Comparable sales were strong for Walmart in the first quarter, up 3.4%. Can that momentum be sustained with higher tariffs on China? Bloomberg’s Matthew Boyle reports:
Walmart Inc. advanced after meeting sales estimates and indicating that shoppers will absorb some of the costs from President Donald Trump’s tariffs on Chinese imports.
Comparable sales for Walmart stores in the U.S. climbed 3.4% in the first quarter, its best for the period in nine years. Sales of groceries — Walmart’s biggest business — fueled the increase, and a later-than-usual U.S. flu season boosted health and wellness products. The shares rose as much as 4.1% Thursday in New York, the biggest intraday gain in almost three months.
“This is a very good set of results,” Neil Saunders, an analyst at GlobalData Retail, said in a note. “The U.S. operation remains the star of the show.”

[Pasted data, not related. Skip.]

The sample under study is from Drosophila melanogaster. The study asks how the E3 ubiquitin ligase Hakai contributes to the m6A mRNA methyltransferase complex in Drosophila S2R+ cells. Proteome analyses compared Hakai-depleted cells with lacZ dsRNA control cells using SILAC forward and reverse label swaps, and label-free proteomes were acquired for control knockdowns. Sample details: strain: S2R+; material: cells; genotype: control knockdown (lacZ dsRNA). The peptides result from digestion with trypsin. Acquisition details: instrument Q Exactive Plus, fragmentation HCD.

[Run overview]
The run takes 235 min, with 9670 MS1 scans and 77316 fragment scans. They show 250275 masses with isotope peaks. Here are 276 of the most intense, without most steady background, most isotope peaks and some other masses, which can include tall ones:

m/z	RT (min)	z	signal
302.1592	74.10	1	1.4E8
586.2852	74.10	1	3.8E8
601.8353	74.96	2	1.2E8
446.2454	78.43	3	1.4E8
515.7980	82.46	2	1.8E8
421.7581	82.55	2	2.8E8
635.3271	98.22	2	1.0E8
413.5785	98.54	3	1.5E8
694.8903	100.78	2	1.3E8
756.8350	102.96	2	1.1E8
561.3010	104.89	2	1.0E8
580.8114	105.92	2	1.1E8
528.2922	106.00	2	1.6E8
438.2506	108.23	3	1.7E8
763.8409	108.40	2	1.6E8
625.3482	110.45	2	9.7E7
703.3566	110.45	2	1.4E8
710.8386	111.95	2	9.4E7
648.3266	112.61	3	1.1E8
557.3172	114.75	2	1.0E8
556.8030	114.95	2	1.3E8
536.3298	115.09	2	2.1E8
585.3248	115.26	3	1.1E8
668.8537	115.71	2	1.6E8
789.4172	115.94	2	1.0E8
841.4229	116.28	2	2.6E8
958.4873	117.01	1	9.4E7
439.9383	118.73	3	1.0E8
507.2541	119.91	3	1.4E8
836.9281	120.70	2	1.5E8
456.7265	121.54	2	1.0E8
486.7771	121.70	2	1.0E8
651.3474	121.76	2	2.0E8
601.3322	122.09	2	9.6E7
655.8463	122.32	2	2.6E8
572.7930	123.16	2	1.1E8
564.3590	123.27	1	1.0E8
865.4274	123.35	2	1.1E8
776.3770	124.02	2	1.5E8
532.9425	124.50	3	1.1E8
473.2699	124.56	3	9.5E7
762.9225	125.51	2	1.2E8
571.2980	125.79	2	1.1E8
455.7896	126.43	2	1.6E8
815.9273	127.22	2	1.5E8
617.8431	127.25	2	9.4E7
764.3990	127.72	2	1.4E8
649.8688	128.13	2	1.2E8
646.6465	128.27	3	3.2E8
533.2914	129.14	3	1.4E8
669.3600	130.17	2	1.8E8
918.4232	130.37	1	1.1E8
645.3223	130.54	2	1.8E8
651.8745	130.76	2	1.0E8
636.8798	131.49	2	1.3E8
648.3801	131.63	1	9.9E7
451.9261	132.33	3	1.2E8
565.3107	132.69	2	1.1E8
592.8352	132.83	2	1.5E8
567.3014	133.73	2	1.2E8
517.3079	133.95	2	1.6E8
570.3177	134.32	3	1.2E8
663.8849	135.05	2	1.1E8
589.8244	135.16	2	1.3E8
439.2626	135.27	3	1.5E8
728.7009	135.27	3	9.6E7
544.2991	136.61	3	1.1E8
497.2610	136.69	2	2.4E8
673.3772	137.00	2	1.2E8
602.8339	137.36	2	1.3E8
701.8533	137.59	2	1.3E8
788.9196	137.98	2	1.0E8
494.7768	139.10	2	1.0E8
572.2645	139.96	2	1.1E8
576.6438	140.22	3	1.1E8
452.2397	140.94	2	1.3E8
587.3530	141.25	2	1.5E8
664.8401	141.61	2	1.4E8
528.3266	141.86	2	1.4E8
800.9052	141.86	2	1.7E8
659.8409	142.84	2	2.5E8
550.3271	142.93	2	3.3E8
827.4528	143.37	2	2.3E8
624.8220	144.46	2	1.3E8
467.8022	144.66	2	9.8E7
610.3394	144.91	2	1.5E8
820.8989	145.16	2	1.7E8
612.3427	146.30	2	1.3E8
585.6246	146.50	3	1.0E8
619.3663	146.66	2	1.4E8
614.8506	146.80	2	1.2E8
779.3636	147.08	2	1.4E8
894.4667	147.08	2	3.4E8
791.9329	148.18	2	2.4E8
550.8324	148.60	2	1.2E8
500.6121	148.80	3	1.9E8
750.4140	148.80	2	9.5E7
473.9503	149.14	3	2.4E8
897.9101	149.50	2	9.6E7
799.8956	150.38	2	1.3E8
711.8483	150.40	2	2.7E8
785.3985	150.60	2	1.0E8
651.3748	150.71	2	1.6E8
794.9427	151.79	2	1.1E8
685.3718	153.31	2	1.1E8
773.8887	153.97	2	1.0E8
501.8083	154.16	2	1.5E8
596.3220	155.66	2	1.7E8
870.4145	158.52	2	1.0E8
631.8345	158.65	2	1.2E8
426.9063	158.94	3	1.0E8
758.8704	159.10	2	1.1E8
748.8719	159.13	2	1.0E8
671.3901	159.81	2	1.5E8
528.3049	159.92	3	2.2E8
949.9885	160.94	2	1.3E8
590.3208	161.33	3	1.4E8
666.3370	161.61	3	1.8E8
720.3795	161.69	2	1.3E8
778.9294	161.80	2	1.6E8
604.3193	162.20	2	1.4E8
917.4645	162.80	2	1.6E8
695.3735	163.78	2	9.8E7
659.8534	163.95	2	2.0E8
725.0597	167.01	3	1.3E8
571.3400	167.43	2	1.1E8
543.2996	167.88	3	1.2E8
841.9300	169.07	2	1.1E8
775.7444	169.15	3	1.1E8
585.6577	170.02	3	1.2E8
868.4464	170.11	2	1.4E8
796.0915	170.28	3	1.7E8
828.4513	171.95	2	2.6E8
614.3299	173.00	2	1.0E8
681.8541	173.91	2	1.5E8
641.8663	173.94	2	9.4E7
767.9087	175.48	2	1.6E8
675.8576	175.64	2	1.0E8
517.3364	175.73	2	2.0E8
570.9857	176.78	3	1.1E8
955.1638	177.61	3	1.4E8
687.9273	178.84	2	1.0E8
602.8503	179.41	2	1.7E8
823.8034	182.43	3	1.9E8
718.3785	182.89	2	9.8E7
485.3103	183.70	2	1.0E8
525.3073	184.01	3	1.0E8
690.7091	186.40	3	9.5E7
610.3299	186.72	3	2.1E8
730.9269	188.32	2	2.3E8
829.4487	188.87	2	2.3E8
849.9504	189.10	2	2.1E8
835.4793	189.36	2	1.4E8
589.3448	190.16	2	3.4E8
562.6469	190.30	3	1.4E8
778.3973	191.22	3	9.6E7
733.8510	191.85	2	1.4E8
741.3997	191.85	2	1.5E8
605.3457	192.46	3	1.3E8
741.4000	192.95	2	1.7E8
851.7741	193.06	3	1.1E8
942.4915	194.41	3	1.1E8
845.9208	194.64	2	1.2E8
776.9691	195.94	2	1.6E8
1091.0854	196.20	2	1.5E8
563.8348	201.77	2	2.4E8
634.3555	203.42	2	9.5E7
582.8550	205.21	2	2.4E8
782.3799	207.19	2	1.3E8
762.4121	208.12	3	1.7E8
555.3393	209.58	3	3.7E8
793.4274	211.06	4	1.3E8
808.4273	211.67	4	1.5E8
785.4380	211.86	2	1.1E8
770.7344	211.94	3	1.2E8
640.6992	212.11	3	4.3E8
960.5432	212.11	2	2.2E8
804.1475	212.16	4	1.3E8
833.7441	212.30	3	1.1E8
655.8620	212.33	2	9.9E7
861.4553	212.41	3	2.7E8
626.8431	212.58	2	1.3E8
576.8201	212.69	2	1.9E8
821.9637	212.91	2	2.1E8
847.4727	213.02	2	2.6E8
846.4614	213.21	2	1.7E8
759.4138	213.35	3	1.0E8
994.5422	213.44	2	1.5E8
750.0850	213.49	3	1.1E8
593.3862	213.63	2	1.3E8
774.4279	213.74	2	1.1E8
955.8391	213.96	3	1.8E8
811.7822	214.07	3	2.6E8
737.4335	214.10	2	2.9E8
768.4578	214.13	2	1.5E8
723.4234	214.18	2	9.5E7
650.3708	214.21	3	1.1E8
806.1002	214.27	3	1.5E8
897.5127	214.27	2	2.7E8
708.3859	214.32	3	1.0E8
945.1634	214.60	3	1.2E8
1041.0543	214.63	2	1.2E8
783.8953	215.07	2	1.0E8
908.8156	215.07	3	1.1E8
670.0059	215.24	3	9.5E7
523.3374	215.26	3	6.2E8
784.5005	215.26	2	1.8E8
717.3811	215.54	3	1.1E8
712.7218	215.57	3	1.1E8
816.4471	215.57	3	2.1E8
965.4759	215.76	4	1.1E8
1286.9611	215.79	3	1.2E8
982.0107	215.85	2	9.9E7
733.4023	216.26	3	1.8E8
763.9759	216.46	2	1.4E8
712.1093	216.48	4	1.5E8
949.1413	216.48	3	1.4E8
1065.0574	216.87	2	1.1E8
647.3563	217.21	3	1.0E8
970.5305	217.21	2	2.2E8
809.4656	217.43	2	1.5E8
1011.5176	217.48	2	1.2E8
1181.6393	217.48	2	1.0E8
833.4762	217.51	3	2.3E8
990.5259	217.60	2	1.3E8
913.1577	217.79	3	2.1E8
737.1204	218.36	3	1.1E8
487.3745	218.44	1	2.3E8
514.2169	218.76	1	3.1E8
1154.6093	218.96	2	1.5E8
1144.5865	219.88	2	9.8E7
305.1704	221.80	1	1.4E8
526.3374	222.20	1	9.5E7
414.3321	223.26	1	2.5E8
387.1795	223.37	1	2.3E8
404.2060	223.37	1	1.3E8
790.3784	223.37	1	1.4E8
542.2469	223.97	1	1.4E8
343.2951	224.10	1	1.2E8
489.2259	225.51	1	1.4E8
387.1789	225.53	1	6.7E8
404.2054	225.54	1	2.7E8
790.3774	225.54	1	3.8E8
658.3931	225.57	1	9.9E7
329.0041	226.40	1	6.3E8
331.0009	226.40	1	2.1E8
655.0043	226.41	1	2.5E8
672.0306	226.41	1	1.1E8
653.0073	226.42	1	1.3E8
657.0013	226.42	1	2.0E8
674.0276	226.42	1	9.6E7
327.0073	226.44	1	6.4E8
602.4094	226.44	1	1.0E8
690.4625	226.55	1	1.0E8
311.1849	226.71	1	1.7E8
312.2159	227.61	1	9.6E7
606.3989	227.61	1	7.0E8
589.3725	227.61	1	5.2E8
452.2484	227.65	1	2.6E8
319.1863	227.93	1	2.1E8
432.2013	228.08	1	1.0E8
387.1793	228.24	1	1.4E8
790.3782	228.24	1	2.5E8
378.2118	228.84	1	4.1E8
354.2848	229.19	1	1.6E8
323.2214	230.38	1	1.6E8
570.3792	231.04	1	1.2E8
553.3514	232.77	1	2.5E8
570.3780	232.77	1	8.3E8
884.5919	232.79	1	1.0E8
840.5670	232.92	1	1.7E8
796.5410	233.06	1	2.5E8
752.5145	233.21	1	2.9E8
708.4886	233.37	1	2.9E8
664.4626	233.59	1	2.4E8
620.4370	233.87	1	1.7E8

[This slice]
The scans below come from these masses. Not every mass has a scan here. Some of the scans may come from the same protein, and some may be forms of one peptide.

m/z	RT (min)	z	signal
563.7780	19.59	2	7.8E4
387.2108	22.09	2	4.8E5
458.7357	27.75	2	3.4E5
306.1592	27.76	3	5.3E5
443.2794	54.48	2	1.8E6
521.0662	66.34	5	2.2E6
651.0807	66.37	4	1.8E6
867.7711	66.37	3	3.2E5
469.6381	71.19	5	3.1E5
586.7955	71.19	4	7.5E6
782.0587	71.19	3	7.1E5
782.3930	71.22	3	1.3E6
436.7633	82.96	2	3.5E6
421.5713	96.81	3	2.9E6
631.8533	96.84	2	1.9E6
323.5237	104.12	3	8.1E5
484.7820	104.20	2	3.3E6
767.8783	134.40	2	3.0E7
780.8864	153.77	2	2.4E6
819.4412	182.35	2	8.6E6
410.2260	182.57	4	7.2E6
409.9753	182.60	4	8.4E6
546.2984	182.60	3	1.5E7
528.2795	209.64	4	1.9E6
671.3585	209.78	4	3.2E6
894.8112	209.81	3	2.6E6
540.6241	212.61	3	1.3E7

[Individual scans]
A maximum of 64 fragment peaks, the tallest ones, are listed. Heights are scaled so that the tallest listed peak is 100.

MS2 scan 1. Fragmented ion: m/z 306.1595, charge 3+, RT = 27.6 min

Walmart’s response to potential higher levies will likely set the tone for other discount retailers, and its decisions on whether to pass along or absorb the additional costs will have ripple effects on American consumers. In its favor, Walmart’s clout with suppliers gives it more room to maneuver, and much of its food comes from U.S. sources, easing the impact.
“We will do everything we can to keep prices low, but increased tariffs lead to increased prices,” Chief Financial Officer Brett Biggs said in a Thursday morning interview. “It’s very item- and category-specific. There are some places where as we get tariffs, we will take prices up.” Finding alternative manufacturers “is one of a number of actions that our merchants are considering.”
Tariffs, according to Evercore ISI analyst Greg Melich, are “the next key swing factor,” as they could “wipe out” earnings growth across the sector this year.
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